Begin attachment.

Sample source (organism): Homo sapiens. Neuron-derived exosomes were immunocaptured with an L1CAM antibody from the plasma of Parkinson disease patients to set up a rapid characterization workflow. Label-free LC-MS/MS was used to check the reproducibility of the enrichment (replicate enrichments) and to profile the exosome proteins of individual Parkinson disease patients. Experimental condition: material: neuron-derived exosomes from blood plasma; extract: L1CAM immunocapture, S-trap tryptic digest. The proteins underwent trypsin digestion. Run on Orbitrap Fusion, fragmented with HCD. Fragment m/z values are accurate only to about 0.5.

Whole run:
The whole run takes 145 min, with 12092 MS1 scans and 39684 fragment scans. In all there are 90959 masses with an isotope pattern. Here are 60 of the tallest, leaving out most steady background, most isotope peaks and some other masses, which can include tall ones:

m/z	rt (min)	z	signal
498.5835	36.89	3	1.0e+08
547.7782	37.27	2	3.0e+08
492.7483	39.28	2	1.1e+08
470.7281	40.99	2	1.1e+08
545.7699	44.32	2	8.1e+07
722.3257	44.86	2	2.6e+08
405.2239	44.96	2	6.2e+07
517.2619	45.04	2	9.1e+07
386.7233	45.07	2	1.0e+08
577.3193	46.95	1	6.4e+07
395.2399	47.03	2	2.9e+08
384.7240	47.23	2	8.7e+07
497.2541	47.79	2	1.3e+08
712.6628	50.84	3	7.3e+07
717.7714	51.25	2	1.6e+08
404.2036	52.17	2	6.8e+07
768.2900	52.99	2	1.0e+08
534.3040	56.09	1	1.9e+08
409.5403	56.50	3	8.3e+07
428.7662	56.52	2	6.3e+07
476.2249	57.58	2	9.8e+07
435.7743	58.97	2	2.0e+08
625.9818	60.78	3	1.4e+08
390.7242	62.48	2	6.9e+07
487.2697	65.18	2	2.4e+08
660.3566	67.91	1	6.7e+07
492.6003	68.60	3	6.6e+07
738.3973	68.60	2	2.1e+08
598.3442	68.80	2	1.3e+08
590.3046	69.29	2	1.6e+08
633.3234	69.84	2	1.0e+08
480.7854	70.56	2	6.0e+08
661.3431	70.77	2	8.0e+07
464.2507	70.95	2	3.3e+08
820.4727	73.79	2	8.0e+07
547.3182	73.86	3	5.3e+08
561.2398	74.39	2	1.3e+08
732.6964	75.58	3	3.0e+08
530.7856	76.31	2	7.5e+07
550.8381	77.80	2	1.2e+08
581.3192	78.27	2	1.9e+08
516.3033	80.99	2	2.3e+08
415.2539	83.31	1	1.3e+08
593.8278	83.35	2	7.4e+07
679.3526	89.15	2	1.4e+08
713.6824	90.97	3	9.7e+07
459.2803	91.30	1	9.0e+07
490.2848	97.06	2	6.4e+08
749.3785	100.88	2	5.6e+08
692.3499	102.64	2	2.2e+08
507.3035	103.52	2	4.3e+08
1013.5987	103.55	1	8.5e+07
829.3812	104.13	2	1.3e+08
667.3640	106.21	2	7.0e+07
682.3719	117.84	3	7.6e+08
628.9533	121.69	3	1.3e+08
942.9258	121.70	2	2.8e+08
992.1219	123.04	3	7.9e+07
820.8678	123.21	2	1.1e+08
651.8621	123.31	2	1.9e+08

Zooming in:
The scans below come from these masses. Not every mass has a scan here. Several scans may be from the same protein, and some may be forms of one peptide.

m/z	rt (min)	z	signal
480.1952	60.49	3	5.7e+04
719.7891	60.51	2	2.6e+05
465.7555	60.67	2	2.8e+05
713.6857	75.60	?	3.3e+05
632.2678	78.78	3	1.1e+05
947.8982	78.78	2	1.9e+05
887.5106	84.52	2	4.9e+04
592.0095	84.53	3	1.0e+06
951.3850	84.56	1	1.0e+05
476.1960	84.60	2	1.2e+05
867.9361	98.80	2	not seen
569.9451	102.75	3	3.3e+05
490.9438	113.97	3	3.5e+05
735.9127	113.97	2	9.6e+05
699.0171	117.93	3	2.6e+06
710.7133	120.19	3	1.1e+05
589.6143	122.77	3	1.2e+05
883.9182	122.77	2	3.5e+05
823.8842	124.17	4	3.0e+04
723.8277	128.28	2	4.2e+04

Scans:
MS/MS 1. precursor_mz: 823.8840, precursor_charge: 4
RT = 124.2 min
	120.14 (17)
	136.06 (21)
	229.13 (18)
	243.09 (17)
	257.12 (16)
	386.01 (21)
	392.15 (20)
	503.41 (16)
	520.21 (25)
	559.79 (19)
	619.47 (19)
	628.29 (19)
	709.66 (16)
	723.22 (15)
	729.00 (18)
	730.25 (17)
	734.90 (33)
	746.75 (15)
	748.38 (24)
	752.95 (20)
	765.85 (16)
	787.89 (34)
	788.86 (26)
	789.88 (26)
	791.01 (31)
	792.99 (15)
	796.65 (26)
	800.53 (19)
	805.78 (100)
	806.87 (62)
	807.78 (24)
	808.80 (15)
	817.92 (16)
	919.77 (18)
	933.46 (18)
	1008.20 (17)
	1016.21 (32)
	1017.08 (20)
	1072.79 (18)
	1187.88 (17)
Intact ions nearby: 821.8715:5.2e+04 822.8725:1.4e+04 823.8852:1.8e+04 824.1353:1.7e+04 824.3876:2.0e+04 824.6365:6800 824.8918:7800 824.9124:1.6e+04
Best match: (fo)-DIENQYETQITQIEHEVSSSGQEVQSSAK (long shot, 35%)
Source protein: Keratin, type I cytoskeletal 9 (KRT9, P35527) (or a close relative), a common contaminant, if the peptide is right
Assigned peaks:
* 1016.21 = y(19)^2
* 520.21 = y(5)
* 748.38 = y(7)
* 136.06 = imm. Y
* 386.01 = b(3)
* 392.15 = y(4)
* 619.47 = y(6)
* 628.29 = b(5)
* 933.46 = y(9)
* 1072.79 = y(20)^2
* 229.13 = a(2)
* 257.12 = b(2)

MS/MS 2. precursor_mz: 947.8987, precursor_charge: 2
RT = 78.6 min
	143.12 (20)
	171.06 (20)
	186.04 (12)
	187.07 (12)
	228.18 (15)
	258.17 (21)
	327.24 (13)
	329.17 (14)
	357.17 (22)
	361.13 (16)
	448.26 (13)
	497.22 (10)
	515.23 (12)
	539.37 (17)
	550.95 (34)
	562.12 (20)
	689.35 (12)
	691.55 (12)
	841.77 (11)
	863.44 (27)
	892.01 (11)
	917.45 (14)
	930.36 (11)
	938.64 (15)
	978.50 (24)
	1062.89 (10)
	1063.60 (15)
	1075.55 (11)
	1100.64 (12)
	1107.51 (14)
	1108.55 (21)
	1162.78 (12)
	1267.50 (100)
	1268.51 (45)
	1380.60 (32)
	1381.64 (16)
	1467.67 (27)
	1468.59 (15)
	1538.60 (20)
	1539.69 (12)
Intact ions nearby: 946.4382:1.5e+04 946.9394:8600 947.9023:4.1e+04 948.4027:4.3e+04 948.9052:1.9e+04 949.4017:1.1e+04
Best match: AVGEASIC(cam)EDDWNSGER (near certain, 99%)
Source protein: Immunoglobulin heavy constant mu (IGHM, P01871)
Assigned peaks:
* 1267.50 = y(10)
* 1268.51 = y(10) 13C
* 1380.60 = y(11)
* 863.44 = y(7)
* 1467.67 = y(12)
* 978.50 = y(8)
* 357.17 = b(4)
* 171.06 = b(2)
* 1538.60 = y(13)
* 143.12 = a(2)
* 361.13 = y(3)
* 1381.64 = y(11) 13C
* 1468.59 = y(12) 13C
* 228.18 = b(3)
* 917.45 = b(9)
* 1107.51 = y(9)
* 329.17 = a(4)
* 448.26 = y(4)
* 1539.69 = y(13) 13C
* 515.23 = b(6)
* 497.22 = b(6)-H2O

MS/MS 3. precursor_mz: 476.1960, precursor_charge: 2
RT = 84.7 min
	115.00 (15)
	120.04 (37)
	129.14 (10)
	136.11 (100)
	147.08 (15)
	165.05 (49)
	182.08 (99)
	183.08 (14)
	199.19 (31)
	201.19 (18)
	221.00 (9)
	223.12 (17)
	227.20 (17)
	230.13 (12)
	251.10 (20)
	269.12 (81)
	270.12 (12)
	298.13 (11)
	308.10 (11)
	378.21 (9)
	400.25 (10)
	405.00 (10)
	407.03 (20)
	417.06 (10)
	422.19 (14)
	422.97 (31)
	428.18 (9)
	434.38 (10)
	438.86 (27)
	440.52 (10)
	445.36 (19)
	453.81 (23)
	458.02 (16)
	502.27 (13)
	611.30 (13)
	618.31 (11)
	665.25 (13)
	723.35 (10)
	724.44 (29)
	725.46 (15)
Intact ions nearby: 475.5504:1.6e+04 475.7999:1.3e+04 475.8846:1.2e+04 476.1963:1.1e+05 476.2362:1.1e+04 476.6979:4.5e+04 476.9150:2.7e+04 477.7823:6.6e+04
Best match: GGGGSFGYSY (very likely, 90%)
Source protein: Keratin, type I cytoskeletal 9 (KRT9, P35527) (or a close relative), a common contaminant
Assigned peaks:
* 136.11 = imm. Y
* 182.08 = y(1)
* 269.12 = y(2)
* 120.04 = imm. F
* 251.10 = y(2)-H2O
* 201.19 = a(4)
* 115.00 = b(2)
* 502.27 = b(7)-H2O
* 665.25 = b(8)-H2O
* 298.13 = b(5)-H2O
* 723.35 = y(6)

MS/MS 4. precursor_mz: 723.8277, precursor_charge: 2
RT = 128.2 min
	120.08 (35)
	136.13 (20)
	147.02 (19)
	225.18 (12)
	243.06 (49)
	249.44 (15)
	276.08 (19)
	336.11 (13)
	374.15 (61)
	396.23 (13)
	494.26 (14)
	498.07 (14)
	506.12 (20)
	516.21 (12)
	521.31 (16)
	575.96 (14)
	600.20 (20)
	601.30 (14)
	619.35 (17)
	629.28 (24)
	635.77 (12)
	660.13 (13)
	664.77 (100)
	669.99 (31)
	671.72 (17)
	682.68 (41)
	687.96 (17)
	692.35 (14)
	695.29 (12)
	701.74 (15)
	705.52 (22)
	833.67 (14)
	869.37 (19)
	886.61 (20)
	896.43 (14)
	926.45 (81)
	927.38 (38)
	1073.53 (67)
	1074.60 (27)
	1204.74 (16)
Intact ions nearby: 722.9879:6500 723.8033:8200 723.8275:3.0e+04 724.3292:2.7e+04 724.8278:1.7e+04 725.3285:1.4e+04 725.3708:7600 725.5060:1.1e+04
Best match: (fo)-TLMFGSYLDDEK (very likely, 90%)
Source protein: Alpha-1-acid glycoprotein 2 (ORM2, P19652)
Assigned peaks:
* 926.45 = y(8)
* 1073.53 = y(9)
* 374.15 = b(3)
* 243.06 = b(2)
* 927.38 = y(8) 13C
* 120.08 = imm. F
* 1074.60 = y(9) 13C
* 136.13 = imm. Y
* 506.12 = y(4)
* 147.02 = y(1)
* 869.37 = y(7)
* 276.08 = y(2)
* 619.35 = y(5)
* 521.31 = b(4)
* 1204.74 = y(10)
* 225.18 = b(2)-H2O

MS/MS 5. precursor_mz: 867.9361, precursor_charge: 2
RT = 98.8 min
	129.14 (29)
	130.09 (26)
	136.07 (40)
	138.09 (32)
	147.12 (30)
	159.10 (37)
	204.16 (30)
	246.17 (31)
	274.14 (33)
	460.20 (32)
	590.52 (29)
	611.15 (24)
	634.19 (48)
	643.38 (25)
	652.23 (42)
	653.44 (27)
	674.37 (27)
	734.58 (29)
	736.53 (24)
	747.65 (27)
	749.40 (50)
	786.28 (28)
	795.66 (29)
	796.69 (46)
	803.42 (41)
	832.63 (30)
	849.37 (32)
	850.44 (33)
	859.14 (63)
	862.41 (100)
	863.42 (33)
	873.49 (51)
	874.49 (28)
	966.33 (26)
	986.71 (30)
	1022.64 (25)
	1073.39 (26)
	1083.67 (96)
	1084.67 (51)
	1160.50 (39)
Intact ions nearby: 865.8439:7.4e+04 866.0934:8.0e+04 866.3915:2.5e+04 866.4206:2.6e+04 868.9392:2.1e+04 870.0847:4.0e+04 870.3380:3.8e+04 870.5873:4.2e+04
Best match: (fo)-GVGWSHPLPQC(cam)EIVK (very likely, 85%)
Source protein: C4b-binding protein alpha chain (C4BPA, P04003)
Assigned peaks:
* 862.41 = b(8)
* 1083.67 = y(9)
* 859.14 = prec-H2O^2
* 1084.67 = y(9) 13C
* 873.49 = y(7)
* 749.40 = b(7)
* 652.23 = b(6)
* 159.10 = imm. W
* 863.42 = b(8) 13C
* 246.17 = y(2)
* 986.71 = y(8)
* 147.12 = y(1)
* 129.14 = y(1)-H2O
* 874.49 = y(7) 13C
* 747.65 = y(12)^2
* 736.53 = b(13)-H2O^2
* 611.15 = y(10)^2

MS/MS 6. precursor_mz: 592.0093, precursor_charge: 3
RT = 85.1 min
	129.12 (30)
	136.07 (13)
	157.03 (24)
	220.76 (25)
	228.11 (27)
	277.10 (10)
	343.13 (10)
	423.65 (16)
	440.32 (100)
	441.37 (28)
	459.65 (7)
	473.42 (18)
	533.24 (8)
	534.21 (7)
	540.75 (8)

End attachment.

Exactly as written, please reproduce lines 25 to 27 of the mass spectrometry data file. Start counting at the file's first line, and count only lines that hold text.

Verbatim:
476.2249	57.58	2	9.8e+07
435.7743	58.97	2	2.0e+08
625.9818	60.78	3	1.4e+08